NBA Ratings Up Nearly 30 Percent on ESPN, TNT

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Russell Westbrook of the Oklahoma City Thunder drives on George Hill and Willie Cauley-Stein of the Sacramento Kings at Golden 1 Center on November 7 in Sacramento.
Russell Westbrook of the Oklahoma City Thunder drives on George Hill and Willie Cauley-Stein of the Sacramento Kings at Golden 1 Center on November 7 in Sacramento. Credit: Ezra Shaw/Getty Images

As the NFL weathers another season of ratings declines, TV's No. 2 sports league is enjoying year-over-year lifts with fans in the demographic most coveted by advertisers.

According to Nielsen live-plus-same-day data, National Basketball Association telecasts on ESPN and TNT together are currently averaging 2 million viewers per game, up 15 percent compared to the year-ago draw of 1.74 million. Season-to-date, pro hoops coverage on the two cable networks is averaging a 0.9 rating in the target demo, which works out to around 1.16 million adults 18-49. That marks a 29 percent improvement compared to the 0.7 rating, or 902,300 adults 18-49, that ESPN and TNT were serving up a year ago.

Of the two NBA media partners, ESPN is showing the greatest year-over-year increases. Through its first 20 games, ESPN's NBA coverage is averaging 1.84 million viewers, up 18 percent versus the 1.56 million viewers it scared up last fall. More to the point, ESPN's NBA telecasts are up 33 percent in the demo, with an average draw a little north of 1 million adults 18-49, or a 0.8 rating.

ESPN put up its biggest NBA deliveries on the Wednesday before Thanksgiving, as its prime-time Golden State-Oklahoma City telecast drew 3.23 million viewers and a 1.2 rating in the 18-49 demo. Russell Westbrook and the Thunder's 108-91 victory over the defending champs now stands as ESPN's highest-rated regular-season NBA telecast since Christmas Day 2016, when the Celtics and Knicks drew 3.69 million viewers and a 1.4 rating in the demo.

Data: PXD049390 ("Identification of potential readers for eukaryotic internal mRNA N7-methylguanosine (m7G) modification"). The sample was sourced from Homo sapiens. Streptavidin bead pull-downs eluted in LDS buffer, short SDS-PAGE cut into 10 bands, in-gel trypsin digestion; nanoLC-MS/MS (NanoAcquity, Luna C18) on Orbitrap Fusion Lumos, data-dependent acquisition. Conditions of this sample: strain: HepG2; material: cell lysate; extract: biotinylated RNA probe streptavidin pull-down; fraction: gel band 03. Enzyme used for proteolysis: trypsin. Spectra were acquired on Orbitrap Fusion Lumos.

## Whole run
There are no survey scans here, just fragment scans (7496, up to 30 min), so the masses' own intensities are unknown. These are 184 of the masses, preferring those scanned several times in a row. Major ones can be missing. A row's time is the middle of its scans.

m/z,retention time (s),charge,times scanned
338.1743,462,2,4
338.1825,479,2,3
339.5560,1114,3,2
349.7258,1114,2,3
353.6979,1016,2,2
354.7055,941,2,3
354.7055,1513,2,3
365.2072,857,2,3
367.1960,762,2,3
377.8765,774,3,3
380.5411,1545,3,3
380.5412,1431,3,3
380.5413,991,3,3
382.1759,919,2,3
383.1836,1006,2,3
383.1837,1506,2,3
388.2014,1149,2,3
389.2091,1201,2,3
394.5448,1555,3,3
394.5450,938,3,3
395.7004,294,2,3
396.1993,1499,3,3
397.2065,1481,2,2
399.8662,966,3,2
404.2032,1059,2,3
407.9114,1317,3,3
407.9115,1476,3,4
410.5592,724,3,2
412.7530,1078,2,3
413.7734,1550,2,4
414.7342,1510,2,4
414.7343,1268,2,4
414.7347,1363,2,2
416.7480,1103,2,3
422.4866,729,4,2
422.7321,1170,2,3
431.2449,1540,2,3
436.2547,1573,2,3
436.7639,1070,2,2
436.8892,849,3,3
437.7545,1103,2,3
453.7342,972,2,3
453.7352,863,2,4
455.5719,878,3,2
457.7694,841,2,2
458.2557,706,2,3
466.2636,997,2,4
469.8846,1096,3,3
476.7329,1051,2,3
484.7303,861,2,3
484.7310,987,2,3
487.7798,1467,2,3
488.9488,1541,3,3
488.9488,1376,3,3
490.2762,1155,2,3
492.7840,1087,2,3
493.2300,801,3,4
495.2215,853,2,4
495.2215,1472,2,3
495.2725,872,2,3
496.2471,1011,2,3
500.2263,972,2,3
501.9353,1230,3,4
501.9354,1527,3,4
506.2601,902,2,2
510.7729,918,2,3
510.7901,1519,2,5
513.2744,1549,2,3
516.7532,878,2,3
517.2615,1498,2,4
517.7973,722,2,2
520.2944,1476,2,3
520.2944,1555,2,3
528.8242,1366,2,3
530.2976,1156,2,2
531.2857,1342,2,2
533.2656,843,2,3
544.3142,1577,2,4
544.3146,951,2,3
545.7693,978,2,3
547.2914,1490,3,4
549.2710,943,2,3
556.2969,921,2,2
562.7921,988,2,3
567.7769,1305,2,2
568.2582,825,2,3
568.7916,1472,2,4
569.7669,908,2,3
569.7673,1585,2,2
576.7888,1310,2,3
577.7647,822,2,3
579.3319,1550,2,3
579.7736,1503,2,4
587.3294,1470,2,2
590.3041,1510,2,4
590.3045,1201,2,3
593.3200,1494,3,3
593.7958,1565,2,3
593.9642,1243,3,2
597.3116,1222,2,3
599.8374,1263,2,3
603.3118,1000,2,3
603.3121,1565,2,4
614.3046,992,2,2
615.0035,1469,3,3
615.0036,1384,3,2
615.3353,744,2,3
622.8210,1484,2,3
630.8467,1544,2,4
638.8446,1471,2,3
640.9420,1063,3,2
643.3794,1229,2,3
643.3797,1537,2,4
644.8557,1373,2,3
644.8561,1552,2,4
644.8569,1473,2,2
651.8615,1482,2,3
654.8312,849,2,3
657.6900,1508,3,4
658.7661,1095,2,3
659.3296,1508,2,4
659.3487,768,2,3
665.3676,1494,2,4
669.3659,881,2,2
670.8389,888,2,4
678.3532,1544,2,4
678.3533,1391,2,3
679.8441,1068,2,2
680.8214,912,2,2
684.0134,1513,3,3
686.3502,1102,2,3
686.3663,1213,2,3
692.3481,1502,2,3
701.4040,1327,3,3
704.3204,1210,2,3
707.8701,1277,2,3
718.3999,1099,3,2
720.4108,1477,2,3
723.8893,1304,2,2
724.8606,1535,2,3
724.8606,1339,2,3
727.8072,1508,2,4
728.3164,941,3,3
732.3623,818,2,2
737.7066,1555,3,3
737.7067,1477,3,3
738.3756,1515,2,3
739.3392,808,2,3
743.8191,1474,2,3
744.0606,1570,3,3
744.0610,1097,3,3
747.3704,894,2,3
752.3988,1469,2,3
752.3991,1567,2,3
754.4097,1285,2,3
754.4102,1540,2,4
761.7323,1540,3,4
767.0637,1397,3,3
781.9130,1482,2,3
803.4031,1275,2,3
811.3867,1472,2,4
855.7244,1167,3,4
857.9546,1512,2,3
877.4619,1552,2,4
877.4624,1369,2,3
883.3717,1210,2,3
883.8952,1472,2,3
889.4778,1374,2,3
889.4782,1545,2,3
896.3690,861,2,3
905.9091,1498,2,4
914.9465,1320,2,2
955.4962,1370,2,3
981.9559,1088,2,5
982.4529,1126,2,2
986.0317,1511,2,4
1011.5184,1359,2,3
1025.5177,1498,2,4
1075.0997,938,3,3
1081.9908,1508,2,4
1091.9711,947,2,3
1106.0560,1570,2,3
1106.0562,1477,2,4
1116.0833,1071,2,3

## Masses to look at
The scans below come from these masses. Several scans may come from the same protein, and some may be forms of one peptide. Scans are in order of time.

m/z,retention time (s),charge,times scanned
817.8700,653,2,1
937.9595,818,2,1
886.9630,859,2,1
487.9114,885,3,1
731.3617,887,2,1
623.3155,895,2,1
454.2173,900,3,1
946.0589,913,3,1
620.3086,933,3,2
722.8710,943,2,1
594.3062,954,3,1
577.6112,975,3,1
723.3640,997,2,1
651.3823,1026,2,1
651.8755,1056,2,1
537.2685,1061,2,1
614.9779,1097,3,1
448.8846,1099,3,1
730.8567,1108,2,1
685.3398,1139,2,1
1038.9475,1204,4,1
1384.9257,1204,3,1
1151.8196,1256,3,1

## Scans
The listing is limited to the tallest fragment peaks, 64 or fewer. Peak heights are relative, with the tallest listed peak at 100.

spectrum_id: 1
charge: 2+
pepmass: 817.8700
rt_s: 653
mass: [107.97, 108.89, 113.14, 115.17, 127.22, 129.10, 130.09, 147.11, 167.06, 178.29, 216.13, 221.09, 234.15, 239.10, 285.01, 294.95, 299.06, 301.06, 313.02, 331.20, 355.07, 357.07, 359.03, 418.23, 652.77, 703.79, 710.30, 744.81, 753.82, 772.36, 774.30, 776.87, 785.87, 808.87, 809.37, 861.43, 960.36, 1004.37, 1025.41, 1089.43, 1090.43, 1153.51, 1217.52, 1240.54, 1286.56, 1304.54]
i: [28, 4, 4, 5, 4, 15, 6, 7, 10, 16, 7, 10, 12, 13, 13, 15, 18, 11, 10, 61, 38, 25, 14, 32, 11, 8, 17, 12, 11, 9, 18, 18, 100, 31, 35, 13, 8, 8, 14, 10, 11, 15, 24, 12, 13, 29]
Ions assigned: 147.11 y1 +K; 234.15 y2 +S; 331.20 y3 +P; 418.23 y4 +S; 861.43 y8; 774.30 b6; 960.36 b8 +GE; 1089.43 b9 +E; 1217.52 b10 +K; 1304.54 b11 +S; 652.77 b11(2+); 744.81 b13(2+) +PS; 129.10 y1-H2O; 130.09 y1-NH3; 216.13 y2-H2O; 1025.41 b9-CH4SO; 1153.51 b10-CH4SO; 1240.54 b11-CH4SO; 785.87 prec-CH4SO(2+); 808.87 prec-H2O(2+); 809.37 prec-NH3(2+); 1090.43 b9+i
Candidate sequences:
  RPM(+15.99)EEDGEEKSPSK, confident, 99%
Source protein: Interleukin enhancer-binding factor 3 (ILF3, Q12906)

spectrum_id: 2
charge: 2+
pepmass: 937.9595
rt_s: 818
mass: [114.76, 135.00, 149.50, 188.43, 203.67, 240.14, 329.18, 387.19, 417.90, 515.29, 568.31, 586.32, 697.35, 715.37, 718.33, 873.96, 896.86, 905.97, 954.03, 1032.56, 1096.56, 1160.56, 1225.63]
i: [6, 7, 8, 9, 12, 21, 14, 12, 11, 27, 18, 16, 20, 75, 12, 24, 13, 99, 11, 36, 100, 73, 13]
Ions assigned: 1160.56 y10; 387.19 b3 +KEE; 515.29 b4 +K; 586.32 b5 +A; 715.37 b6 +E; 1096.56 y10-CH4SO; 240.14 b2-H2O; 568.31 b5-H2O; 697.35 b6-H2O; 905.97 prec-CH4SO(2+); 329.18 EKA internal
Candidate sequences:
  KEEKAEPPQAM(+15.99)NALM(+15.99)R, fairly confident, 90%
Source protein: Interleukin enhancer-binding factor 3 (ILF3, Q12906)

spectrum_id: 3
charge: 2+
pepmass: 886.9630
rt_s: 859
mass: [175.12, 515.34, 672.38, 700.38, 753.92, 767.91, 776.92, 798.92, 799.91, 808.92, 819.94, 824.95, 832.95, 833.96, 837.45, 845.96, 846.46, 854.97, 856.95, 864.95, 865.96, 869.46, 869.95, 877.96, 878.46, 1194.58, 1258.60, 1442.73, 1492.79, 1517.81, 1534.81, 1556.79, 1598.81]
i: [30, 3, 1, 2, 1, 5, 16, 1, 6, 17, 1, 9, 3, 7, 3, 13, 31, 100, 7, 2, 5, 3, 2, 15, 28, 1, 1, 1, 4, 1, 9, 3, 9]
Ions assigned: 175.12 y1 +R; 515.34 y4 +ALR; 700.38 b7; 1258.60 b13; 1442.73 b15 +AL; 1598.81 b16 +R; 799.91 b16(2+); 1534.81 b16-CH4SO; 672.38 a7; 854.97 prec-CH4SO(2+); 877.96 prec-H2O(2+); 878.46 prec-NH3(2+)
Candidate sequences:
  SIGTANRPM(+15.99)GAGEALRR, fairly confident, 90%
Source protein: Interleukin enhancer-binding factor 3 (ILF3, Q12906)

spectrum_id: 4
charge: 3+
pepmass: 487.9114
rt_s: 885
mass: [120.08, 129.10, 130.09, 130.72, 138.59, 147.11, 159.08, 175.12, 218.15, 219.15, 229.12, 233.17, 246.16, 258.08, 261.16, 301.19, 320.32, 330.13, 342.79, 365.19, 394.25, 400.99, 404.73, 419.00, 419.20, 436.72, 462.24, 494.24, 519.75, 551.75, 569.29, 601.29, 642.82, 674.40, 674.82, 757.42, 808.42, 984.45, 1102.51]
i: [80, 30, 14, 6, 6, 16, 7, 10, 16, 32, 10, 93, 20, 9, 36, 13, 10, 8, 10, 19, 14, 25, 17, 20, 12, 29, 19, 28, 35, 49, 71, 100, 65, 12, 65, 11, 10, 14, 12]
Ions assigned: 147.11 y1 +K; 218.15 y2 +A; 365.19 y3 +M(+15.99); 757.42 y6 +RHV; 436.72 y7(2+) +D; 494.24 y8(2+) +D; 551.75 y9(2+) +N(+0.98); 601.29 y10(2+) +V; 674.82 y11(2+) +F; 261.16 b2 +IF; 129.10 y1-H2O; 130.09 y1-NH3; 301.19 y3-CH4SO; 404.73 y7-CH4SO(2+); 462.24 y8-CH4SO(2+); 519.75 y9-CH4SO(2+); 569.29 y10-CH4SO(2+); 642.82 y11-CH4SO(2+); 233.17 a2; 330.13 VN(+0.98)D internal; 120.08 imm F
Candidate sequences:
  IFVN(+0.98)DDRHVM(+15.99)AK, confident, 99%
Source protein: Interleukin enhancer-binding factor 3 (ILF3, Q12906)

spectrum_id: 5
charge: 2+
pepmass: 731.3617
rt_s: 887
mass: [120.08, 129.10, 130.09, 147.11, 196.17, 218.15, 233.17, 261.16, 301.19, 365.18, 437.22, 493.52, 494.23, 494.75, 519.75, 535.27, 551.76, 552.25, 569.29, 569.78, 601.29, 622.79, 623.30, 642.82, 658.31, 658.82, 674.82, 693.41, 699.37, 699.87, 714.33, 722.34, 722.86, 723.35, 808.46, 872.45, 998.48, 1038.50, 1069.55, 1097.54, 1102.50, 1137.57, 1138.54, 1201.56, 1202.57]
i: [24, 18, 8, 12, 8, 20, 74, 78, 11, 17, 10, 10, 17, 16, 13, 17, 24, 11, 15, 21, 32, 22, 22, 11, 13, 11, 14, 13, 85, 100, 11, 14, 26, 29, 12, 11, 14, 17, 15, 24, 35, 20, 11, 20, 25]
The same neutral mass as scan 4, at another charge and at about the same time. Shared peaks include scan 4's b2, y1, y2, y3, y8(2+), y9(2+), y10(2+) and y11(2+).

TNT, for its part, is up 15 percent in overall viewers (2.35 million, up from 2.04 million in the year-ago period) and has boosted its demo by 11 percent to a 1.0 rating. Thus far in the 2017-18 campaign, the Turner network's biggest NBA draw was the opening-night battle between the Celtics and the Cavs; per Nielsen, Cleveland's 102-99 triumph over Boston averaged 5.6 million viewers and a 2.5 in the demo -- good for some 3.22 million adults 18-49.

ESPN and TNT collectively pay the NBA some $2.7 billion per year for the rights to carry the games.

NBA TV, which has aired nearly 30 games since the season began, is averaging 392,000 viewers and a 0.2 in the demo with its hoops coverage. The service has 47.6 million subscribers, reaching 40 percent of all U.S. TV households. By comparison, ESPN is in 86.9 million homes (73 percent) and TNT is 90.4 million (76 percent).

Among the brands that are the most ardent backers of the NBA are Taco Bell, PlayStation, Burger King, Jim Beam and offical NBA sponsors State Farm and American Express. Since the season tipped off on Oct. 17, the aforementioned marketers combined have invested an estimated $25 million in ESPN and TNT's in-game NBA coverage.

Ratings (and ad spending) really starts to spike once the playoffs roll around. Last season's five-game Cavs-Warriors Finals averaged 20.4 million viewers and a 7.4 in the demographic, making it the most-watched NBA championship series in 19 years. ABC, ESPN and TNT generated north of $900 million in ad sales revenue over the course of the 79-game postseason showcase.

Advertisers are particularly drawn to the NBA's affluent, apple-cheeked fan base. According to Magna research, the average age of NBA viewers is a sprightly 42 years old, which is considerably younger than the crowd that tunes in for the NFL (50) and Major League Baseball (57).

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